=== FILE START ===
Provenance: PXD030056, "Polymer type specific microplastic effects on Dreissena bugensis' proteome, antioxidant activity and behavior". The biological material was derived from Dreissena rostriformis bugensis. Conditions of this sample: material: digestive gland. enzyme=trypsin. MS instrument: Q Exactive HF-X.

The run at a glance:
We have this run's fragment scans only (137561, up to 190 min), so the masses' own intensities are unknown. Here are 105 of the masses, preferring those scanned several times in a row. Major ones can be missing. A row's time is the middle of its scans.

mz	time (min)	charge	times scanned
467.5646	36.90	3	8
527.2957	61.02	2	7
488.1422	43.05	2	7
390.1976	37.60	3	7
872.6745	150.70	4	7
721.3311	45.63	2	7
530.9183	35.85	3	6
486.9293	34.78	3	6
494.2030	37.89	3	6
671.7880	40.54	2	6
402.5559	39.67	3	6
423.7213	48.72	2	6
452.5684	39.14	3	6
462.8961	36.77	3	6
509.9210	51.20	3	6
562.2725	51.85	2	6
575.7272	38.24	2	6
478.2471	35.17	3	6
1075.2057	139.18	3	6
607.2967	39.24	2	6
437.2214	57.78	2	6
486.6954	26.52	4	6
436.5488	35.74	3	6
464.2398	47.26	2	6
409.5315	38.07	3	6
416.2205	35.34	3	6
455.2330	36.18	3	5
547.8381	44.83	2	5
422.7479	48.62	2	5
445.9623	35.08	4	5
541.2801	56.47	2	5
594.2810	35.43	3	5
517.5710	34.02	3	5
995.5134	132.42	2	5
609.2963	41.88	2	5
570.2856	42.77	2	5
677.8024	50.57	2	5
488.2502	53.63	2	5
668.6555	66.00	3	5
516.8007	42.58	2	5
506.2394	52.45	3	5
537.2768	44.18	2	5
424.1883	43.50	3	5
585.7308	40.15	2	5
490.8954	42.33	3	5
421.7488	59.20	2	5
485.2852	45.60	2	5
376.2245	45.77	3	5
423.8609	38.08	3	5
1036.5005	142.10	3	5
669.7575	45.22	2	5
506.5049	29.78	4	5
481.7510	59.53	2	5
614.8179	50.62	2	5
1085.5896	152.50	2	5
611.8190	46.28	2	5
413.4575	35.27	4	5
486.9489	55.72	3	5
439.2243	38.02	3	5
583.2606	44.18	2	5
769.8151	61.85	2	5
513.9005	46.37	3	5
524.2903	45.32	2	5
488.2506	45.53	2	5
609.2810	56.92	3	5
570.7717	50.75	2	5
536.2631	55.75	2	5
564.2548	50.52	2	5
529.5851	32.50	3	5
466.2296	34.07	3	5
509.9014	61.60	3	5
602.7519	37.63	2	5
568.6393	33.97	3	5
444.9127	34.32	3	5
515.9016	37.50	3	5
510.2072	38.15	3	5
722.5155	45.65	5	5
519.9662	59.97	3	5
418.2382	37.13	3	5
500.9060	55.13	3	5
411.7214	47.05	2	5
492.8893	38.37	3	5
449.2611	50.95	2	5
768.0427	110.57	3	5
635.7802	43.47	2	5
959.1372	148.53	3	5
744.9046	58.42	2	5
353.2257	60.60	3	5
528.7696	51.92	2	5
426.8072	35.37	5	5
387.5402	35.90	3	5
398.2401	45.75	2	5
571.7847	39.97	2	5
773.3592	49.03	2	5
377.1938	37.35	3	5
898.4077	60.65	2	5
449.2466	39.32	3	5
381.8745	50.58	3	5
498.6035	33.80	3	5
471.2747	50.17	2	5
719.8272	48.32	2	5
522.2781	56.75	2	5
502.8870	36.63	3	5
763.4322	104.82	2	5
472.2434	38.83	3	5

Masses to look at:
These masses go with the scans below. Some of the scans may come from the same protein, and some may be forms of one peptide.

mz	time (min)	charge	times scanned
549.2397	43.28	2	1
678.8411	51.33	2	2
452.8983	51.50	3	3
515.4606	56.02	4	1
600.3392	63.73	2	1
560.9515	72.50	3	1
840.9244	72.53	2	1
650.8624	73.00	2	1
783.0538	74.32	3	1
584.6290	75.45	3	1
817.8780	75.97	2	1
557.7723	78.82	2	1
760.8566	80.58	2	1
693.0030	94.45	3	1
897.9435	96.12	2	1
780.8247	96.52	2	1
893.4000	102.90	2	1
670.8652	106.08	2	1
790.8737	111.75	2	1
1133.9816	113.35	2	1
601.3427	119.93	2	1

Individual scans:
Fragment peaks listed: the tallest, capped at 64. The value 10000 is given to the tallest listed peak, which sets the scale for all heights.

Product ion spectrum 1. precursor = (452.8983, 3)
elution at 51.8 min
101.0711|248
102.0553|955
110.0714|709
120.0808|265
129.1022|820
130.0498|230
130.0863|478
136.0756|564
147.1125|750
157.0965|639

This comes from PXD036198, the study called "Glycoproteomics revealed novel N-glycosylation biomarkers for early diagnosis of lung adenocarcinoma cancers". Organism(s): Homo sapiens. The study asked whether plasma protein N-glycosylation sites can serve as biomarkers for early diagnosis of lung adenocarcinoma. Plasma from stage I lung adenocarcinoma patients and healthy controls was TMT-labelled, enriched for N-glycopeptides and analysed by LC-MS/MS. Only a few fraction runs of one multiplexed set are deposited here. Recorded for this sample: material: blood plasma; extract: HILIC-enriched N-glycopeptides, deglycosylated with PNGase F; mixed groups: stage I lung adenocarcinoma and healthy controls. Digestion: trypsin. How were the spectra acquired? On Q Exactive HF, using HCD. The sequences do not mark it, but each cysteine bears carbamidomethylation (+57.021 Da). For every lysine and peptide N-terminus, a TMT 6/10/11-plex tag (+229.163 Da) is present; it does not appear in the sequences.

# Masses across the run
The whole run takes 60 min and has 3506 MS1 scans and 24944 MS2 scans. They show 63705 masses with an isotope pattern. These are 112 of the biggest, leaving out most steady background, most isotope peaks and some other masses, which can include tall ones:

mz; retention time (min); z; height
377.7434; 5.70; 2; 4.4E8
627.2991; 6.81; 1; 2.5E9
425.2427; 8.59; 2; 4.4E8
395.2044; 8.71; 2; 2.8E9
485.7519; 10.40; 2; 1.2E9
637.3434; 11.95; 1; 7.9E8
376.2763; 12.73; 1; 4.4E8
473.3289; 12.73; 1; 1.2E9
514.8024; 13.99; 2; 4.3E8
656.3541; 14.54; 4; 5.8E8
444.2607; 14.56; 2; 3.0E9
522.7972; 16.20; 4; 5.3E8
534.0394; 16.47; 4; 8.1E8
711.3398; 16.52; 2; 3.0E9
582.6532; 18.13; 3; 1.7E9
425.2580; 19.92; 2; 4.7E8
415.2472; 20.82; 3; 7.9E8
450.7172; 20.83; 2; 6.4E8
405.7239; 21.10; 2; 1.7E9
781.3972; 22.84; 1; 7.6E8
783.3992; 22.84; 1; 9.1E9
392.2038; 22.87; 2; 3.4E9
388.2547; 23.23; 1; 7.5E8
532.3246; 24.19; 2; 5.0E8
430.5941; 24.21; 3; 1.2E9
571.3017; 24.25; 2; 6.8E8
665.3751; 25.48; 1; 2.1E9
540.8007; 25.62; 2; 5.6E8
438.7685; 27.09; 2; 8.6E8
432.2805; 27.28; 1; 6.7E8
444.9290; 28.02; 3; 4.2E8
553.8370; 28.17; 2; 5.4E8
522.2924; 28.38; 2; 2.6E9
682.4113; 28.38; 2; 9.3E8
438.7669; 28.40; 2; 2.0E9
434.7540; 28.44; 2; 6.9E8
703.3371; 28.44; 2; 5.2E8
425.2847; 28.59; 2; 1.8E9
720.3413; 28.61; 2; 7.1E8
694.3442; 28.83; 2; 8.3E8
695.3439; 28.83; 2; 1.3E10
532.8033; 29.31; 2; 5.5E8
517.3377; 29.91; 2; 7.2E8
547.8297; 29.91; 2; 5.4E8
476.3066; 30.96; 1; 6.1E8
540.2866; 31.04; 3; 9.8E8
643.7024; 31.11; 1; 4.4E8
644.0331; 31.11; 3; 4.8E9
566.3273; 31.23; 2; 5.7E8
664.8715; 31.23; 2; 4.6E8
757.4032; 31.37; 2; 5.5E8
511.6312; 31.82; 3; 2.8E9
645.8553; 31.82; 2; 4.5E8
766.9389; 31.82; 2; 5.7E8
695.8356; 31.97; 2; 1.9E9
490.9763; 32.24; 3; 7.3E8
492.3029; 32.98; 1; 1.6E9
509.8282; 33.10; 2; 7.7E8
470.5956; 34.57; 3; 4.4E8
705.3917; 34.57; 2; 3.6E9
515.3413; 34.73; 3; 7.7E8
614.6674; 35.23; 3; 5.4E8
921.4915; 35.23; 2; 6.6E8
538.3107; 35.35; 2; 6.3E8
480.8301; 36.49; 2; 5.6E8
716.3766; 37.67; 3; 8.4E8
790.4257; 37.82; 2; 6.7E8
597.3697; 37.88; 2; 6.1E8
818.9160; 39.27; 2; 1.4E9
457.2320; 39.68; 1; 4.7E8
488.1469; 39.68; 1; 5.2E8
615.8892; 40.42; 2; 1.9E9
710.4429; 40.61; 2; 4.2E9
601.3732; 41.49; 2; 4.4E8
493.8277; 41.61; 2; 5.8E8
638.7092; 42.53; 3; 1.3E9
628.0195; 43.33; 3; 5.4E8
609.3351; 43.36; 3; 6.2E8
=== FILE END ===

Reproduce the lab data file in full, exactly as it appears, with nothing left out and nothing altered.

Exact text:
Provenance: PXD030056, "Polymer type specific microplastic effects on Dreissena bugensis' proteome, antioxidant activity and behavior". The biological material was derived from Dreissena rostriformis bugensis. Conditions of this sample: material: digestive gland. enzyme=trypsin. MS instrument: Q Exactive HF-X.

The run at a glance:
We have this run's fragment scans only (137561, up to 190 min), so the masses' own intensities are unknown. Here are 105 of the masses, preferring those scanned several times in a row. Major ones can be missing. A row's time is the middle of its scans.

mz	time (min)	charge	times scanned
467.5646	36.90	3	8
527.2957	61.02	2	7
488.1422	43.05	2	7
390.1976	37.60	3	7
872.6745	150.70	4	7
721.3311	45.63	2	7
530.9183	35.85	3	6
486.9293	34.78	3	6
494.2030	37.89	3	6
671.7880	40.54	2	6
402.5559	39.67	3	6
423.7213	48.72	2	6
452.5684	39.14	3	6
462.8961	36.77	3	6
509.9210	51.20	3	6
562.2725	51.85	2	6
575.7272	38.24	2	6
478.2471	35.17	3	6
1075.2057	139.18	3	6
607.2967	39.24	2	6
437.2214	57.78	2	6
486.6954	26.52	4	6
436.5488	35.74	3	6
464.2398	47.26	2	6
409.5315	38.07	3	6
416.2205	35.34	3	6
455.2330	36.18	3	5
547.8381	44.83	2	5
422.7479	48.62	2	5
445.9623	35.08	4	5
541.2801	56.47	2	5
594.2810	35.43	3	5
517.5710	34.02	3	5
995.5134	132.42	2	5
609.2963	41.88	2	5
570.2856	42.77	2	5
677.8024	50.57	2	5
488.2502	53.63	2	5
668.6555	66.00	3	5
516.8007	42.58	2	5
506.2394	52.45	3	5
537.2768	44.18	2	5
424.1883	43.50	3	5
585.7308	40.15	2	5
490.8954	42.33	3	5
421.7488	59.20	2	5
485.2852	45.60	2	5
376.2245	45.77	3	5
423.8609	38.08	3	5
1036.5005	142.10	3	5
669.7575	45.22	2	5
506.5049	29.78	4	5
481.7510	59.53	2	5
614.8179	50.62	2	5
1085.5896	152.50	2	5
611.8190	46.28	2	5
413.4575	35.27	4	5
486.9489	55.72	3	5
439.2243	38.02	3	5
583.2606	44.18	2	5
769.8151	61.85	2	5
513.9005	46.37	3	5
524.2903	45.32	2	5
488.2506	45.53	2	5
609.2810	56.92	3	5
570.7717	50.75	2	5
536.2631	55.75	2	5
564.2548	50.52	2	5
529.5851	32.50	3	5
466.2296	34.07	3	5
509.9014	61.60	3	5
602.7519	37.63	2	5
568.6393	33.97	3	5
444.9127	34.32	3	5
515.9016	37.50	3	5
510.2072	38.15	3	5
722.5155	45.65	5	5
519.9662	59.97	3	5
418.2382	37.13	3	5
500.9060	55.13	3	5
411.7214	47.05	2	5
492.8893	38.37	3	5
449.2611	50.95	2	5
768.0427	110.57	3	5
635.7802	43.47	2	5
959.1372	148.53	3	5
744.9046	58.42	2	5
353.2257	60.60	3	5
528.7696	51.92	2	5
426.8072	35.37	5	5
387.5402	35.90	3	5
398.2401	45.75	2	5
571.7847	39.97	2	5
773.3592	49.03	2	5
377.1938	37.35	3	5
898.4077	60.65	2	5
449.2466	39.32	3	5
381.8745	50.58	3	5
498.6035	33.80	3	5
471.2747	50.17	2	5
719.8272	48.32	2	5
522.2781	56.75	2	5
502.8870	36.63	3	5
763.4322	104.82	2	5
472.2434	38.83	3	5

Masses to look at:
These masses go with the scans below. Some of the scans may come from the same protein, and some may be forms of one peptide.

mz	time (min)	charge	times scanned
549.2397	43.28	2	1
678.8411	51.33	2	2
452.8983	51.50	3	3
515.4606	56.02	4	1
600.3392	63.73	2	1
560.9515	72.50	3	1
840.9244	72.53	2	1
650.8624	73.00	2	1
783.0538	74.32	3	1
584.6290	75.45	3	1
817.8780	75.97	2	1
557.7723	78.82	2	1
760.8566	80.58	2	1
693.0030	94.45	3	1
897.9435	96.12	2	1
780.8247	96.52	2	1
893.4000	102.90	2	1
670.8652	106.08	2	1
790.8737	111.75	2	1
1133.9816	113.35	2	1
601.3427	119.93	2	1

Individual scans:
Fragment peaks listed: the tallest, capped at 64. The value 10000 is given to the tallest listed peak, which sets the scale for all heights.

Product ion spectrum 1. precursor = (452.8983, 3)
elution at 51.8 min
101.0711|248
102.0553|955
110.0714|709
120.0808|265
129.1022|820
130.0498|230
130.0863|478
136.0756|564
147.1125|750
157.0965|639

This comes from PXD036198, the study called "Glycoproteomics revealed novel N-glycosylation biomarkers for early diagnosis of lung adenocarcinoma cancers". Organism(s): Homo sapiens. The study asked whether plasma protein N-glycosylation sites can serve as biomarkers for early diagnosis of lung adenocarcinoma. Plasma from stage I lung adenocarcinoma patients and healthy controls was TMT-labelled, enriched for N-glycopeptides and analysed by LC-MS/MS. Only a few fraction runs of one multiplexed set are deposited here. Recorded for this sample: material: blood plasma; extract: HILIC-enriched N-glycopeptides, deglycosylated with PNGase F; mixed groups: stage I lung adenocarcinoma and healthy controls. Digestion: trypsin. How were the spectra acquired? On Q Exactive HF, using HCD. The sequences do not mark it, but each cysteine bears carbamidomethylation (+57.021 Da). For every lysine and peptide N-terminus, a TMT 6/10/11-plex tag (+229.163 Da) is present; it does not appear in the sequences.

# Masses across the run
The whole run takes 60 min and has 3506 MS1 scans and 24944 MS2 scans. They show 63705 masses with an isotope pattern. These are 112 of the biggest, leaving out most steady background, most isotope peaks and some other masses, which can include tall ones:

mz; retention time (min); z; height
377.7434; 5.70; 2; 4.4E8
627.2991; 6.81; 1; 2.5E9
425.2427; 8.59; 2; 4.4E8
395.2044; 8.71; 2; 2.8E9
485.7519; 10.40; 2; 1.2E9
637.3434; 11.95; 1; 7.9E8
376.2763; 12.73; 1; 4.4E8
473.3289; 12.73; 1; 1.2E9
514.8024; 13.99; 2; 4.3E8
656.3541; 14.54; 4; 5.8E8
444.2607; 14.56; 2; 3.0E9
522.7972; 16.20; 4; 5.3E8
534.0394; 16.47; 4; 8.1E8
711.3398; 16.52; 2; 3.0E9
582.6532; 18.13; 3; 1.7E9
425.2580; 19.92; 2; 4.7E8
415.2472; 20.82; 3; 7.9E8
450.7172; 20.83; 2; 6.4E8
405.7239; 21.10; 2; 1.7E9
781.3972; 22.84; 1; 7.6E8
783.3992; 22.84; 1; 9.1E9
392.2038; 22.87; 2; 3.4E9
388.2547; 23.23; 1; 7.5E8
532.3246; 24.19; 2; 5.0E8
430.5941; 24.21; 3; 1.2E9
571.3017; 24.25; 2; 6.8E8
665.3751; 25.48; 1; 2.1E9
540.8007; 25.62; 2; 5.6E8
438.7685; 27.09; 2; 8.6E8
432.2805; 27.28; 1; 6.7E8
444.9290; 28.02; 3; 4.2E8
553.8370; 28.17; 2; 5.4E8
522.2924; 28.38; 2; 2.6E9
682.4113; 28.38; 2; 9.3E8
438.7669; 28.40; 2; 2.0E9
434.7540; 28.44; 2; 6.9E8
703.3371; 28.44; 2; 5.2E8
425.2847; 28.59; 2; 1.8E9
720.3413; 28.61; 2; 7.1E8
694.3442; 28.83; 2; 8.3E8
695.3439; 28.83; 2; 1.3E10
532.8033; 29.31; 2; 5.5E8
517.3377; 29.91; 2; 7.2E8
547.8297; 29.91; 2; 5.4E8
476.3066; 30.96; 1; 6.1E8
540.2866; 31.04; 3; 9.8E8
643.7024; 31.11; 1; 4.4E8
644.0331; 31.11; 3; 4.8E9
566.3273; 31.23; 2; 5.7E8
664.8715; 31.23; 2; 4.6E8
757.4032; 31.37; 2; 5.5E8
511.6312; 31.82; 3; 2.8E9
645.8553; 31.82; 2; 4.5E8
766.9389; 31.82; 2; 5.7E8
695.8356; 31.97; 2; 1.9E9
490.9763; 32.24; 3; 7.3E8
492.3029; 32.98; 1; 1.6E9
509.8282; 33.10; 2; 7.7E8
470.5956; 34.57; 3; 4.4E8
705.3917; 34.57; 2; 3.6E9
515.3413; 34.73; 3; 7.7E8
614.6674; 35.23; 3; 5.4E8
921.4915; 35.23; 2; 6.6E8
538.3107; 35.35; 2; 6.3E8
480.8301; 36.49; 2; 5.6E8
716.3766; 37.67; 3; 8.4E8
790.4257; 37.82; 2; 6.7E8
597.3697; 37.88; 2; 6.1E8
818.9160; 39.27; 2; 1.4E9
457.2320; 39.68; 1; 4.7E8
488.1469; 39.68; 1; 5.2E8
615.8892; 40.42; 2; 1.9E9
710.4429; 40.61; 2; 4.2E9
601.3732; 41.49; 2; 4.4E8
493.8277; 41.61; 2; 5.8E8
638.7092; 42.53; 3; 1.3E9
628.0195; 43.33; 3; 5.4E8
609.3351; 43.36; 3; 6.2E8